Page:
Scarborough RNLI celebrates the 60th anniversary of the inshore lifeboat
Introduced in 1963, the inshore lifeboat continues to be an invaluable asset in the Royal National Lifeboat Institution’s (RNLI) fleet as new figures show the charity’s Inshore lifeboats have saved nationally 30,778* lives across 60 years.
The inshore lifeboat has enabled the charity’s volunteer crews to carry out their lifesaving work closer to shore, in areas inaccessible to other lifeboats in the fleet. Designed to be quick and manoeuvrable, inshore lifeboats can operate in shallower water, near cliffs and rocks meaning crews can get as close as possible to those in trouble.
Scarborough RNLI’s D-class has been saving lives at sea since April 1966 when it permanently arrived at the station. Since the D-class arrived in Scarborough 57 years ago, it has gone on to launch 624 times, save 111 lives and aid 329 people.
The current D class, John Wesley Hillard IV, has been in service since 9 October 2021. It was paid for by Gay and Peter Hartley's Hillards Charitable Trust, costing £89,000 at the time.
John Wesley Hillard founded a family grocery business that traded 1885-1987, employing over 7,500 people in 40 supermarkets including one in Scarborough. Hillards ceased trading in 1987, with a share of the sale proceeds setting up the Trust.
Roger Buxton, Volunteer Lifeboat Operations Manager at Scarborough RNLI, said: 'Scarborough RNLI's John Wesley Hillard IV has enabled our volunteer crew to reach areas close to shore, cliffs and rocks to rescue people in trouble.
'These fast and highly manoeuvrable lifesaving craft answered the need for a quicker and more agile response to rescues in areas of water that were more challenging to the larger and slower all-weather lifeboats.
'John Wesley Hillard IV has aided many people in difficult situations and is a part of our community. It suits the demands of the rescues we attend, whether that’s people being cut off by the tide, boats in trouble or water users in need of our help. With its unique features and capabilities, it has made a huge difference to the efficiency and effectiveness of our 24/7 search and rescue service.'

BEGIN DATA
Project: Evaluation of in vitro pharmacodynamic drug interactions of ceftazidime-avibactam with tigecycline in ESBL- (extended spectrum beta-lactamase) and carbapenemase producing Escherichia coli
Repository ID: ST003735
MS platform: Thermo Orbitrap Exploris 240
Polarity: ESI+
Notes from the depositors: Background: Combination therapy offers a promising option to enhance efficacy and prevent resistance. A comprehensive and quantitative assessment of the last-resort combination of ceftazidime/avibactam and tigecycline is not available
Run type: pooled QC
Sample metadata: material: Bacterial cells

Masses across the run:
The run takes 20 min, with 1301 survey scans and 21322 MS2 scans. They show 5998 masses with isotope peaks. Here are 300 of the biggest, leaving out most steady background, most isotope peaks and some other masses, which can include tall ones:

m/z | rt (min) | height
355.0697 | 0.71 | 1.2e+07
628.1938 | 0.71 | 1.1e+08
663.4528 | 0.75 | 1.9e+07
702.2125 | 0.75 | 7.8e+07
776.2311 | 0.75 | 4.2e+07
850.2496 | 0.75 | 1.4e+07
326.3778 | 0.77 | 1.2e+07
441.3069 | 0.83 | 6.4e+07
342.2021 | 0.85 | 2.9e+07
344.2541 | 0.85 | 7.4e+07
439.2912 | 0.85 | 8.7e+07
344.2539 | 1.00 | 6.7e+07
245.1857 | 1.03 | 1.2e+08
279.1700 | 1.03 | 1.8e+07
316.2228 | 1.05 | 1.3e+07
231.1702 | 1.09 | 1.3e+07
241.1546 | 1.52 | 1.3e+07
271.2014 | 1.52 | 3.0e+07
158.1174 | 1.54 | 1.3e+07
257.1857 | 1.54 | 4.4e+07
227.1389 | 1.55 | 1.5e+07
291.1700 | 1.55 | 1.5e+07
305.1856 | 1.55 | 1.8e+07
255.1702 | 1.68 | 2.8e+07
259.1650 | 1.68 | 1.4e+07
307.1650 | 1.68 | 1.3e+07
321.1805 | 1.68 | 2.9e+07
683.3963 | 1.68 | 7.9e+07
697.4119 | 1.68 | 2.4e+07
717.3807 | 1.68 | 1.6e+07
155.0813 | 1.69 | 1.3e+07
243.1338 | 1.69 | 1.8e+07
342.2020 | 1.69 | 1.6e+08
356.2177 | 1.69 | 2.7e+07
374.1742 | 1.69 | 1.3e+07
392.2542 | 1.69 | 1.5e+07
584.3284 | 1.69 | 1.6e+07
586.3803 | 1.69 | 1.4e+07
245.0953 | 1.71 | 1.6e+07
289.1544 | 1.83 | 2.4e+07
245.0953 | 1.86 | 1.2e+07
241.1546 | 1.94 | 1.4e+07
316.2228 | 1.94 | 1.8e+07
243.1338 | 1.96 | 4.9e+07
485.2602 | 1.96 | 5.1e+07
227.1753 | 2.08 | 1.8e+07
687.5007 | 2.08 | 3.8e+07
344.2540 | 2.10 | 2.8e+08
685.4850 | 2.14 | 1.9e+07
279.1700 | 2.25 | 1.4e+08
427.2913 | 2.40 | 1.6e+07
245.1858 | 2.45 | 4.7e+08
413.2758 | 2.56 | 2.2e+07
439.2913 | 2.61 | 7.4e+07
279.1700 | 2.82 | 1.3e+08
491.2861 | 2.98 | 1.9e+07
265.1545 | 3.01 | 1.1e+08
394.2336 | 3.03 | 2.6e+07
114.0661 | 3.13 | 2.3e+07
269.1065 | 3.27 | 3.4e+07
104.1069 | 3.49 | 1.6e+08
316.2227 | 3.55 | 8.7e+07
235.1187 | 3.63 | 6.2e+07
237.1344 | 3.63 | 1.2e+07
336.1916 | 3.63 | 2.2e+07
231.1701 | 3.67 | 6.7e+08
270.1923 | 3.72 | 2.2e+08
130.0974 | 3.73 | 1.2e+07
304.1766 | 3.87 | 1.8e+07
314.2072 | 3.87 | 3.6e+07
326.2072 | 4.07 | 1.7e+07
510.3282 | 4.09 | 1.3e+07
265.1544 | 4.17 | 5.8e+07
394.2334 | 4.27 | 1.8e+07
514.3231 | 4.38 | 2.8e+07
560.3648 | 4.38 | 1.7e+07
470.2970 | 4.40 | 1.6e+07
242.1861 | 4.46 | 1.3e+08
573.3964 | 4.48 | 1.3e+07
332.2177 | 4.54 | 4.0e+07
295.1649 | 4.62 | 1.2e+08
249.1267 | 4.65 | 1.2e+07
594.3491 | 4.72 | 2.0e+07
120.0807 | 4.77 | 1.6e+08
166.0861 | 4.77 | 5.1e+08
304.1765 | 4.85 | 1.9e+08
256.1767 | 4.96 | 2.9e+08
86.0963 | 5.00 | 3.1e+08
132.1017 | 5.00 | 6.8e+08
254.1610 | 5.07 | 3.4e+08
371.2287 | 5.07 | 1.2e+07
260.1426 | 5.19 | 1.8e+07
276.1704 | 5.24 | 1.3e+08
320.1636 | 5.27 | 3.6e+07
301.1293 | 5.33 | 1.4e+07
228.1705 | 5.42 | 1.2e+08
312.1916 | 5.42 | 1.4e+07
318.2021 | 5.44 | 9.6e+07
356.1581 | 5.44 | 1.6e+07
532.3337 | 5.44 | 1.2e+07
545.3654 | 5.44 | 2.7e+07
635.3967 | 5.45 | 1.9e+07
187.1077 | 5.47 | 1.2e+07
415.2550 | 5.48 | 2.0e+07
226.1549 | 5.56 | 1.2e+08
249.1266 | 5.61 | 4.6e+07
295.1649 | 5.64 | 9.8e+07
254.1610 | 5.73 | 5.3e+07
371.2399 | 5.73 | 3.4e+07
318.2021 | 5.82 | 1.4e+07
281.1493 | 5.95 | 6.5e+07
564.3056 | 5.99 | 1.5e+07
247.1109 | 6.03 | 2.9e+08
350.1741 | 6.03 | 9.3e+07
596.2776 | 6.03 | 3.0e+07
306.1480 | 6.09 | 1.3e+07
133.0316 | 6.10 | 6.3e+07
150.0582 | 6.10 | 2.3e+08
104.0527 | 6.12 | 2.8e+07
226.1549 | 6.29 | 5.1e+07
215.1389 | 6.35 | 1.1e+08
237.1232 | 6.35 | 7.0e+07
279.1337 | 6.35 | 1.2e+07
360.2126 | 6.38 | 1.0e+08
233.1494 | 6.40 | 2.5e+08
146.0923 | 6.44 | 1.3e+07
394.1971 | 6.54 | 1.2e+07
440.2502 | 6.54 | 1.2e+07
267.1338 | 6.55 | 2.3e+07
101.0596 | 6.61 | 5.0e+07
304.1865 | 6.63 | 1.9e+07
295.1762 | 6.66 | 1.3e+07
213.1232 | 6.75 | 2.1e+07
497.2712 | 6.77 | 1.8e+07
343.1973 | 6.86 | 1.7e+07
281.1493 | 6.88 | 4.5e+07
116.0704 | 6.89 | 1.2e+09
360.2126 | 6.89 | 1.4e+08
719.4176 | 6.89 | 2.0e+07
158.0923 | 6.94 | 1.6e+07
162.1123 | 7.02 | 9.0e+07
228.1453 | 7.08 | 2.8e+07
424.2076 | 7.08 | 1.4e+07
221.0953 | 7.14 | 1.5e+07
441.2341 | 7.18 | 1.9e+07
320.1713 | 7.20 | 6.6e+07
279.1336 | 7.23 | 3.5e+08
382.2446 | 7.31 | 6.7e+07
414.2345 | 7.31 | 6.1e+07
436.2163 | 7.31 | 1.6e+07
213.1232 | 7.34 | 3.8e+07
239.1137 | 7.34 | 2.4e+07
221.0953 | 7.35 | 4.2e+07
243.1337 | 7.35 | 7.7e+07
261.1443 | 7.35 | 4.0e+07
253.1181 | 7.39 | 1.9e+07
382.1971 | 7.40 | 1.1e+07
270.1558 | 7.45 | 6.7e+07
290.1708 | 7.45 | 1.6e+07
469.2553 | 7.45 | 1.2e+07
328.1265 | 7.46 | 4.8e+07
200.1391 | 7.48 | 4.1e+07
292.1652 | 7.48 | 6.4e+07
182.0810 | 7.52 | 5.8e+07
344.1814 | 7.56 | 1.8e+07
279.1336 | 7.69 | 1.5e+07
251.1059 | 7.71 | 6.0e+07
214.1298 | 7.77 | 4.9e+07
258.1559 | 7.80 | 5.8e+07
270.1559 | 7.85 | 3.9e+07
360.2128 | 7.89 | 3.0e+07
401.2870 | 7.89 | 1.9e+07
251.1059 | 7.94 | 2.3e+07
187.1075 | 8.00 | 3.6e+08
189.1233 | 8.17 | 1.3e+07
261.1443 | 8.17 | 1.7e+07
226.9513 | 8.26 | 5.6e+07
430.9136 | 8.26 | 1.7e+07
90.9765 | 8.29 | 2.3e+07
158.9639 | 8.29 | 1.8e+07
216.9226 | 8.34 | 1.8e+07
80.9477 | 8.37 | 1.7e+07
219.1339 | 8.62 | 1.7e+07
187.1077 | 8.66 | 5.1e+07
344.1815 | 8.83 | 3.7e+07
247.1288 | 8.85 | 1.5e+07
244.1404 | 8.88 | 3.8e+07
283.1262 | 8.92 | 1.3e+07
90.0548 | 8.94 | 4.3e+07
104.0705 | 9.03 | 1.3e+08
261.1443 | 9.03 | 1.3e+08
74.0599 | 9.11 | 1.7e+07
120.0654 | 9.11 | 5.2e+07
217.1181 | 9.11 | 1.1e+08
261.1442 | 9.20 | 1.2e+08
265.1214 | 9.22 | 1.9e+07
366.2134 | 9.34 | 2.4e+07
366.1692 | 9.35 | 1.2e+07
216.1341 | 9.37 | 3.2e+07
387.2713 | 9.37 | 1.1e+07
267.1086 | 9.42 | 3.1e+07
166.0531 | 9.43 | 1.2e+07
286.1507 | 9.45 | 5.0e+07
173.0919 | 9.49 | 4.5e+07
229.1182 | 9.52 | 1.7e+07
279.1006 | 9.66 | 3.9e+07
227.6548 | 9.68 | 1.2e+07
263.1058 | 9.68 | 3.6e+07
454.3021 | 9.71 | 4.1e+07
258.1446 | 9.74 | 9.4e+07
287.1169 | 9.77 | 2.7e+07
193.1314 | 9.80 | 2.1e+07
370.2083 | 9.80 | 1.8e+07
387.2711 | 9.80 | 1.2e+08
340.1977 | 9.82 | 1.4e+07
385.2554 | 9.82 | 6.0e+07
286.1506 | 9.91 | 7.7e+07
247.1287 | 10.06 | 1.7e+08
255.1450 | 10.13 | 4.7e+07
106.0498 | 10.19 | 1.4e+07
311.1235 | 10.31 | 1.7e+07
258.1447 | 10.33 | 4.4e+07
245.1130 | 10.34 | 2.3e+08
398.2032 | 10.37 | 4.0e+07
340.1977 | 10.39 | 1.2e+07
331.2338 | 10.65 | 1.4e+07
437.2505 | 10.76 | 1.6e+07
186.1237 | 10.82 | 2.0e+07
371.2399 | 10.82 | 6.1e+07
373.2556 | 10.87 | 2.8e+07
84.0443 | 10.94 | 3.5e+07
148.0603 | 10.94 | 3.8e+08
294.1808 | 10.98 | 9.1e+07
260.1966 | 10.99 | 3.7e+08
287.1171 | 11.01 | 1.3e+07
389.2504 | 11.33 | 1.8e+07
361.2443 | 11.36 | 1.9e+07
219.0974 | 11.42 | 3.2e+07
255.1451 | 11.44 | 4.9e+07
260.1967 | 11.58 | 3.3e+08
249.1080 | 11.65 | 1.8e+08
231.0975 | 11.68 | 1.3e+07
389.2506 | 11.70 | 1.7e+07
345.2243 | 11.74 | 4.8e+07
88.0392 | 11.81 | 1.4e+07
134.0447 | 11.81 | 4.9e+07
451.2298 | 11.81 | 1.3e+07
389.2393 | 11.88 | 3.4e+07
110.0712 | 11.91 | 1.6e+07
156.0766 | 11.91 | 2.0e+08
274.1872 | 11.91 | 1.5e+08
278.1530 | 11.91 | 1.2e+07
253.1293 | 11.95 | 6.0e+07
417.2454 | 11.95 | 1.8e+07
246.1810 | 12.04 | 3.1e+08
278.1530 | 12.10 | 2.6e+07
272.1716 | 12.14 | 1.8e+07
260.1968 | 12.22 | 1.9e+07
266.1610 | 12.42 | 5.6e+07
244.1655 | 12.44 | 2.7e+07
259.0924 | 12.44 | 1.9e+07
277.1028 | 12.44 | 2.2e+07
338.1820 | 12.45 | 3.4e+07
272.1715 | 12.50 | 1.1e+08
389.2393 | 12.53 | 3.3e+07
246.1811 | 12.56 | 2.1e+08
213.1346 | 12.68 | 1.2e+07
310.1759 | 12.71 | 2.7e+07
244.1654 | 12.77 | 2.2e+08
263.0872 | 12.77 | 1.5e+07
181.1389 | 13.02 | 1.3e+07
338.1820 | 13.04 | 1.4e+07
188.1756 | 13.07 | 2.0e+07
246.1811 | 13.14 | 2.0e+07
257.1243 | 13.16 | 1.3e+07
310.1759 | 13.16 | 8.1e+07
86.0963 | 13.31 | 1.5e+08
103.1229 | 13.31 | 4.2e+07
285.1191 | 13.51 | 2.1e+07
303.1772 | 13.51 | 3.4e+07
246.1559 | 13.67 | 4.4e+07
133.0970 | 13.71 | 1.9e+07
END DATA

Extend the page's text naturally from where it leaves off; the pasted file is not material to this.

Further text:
Rob Gaunt, Helm at Scarborough RNLI lifeboat station, said: ‘A rescue that springs to my mind was a few years ago. The inshore lifeboat was tasked with reports of a little boy missing in the sea. After conducting various search patterns, we located Ravi after he had been in the water for about 45mins. Luckily for us, Ravi had been watching Saving Lives at Sea and was well-versed in the float-to-live campaign. He used these techniques to stay afloat until we located him.’
The RNLI builds and maintains most of its inshore lifeboats in-house at their Inshore Lifeboat Centre in Cowes on the Isle of Wight. This allows the charity to have greater control over costs and quality ensuring they produce the best lifesaving asset for their crews and spend their supporters’ donations in the most efficient and effective way.
For more information about the charity's inshore lifeboats, please click here.
Notes to editors
*Statistics taken from 1963 – 2 May 2023. Includes lifesaving statistics from our Atlantic 85, D class and E class lifeboats, launches of our daughter boats from the RNLI’s all-weather lifeboats and models of inshore lifeboats that are no longer part of the RNLI fleet.
With a top speed of 25 knots, the D class lifeboat can operate in both day and night with an endurance of three hours at sea.
As an inflatable inshore lifeboat, the D class is designed to operate close to shore in shallower water. Although the smallest lifeboat, the D class saves more lives than any other class of lifeboat.
The latest generation of D class lifeboats, known as the IB1 type, was introduced in 2003 with improved speed, manoeuvrability and equipment.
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Key facts about the RNLI
The RNLI charity saves lives at sea. Its volunteers provide a 24-hour search and rescue service around the United Kingdom and Republic of Ireland coasts. The RNLI operates 238 lifeboat stations in the UK and Ireland and more than 240 lifeguard units on beaches around the UK and Channel Islands. The RNLI is independent of Coastguard and government and depends on voluntary donations and legacies to maintain its rescue service. Since the RNLI was founded in 1824, its lifeboat crews and lifeguards have saved over 142,700 lives.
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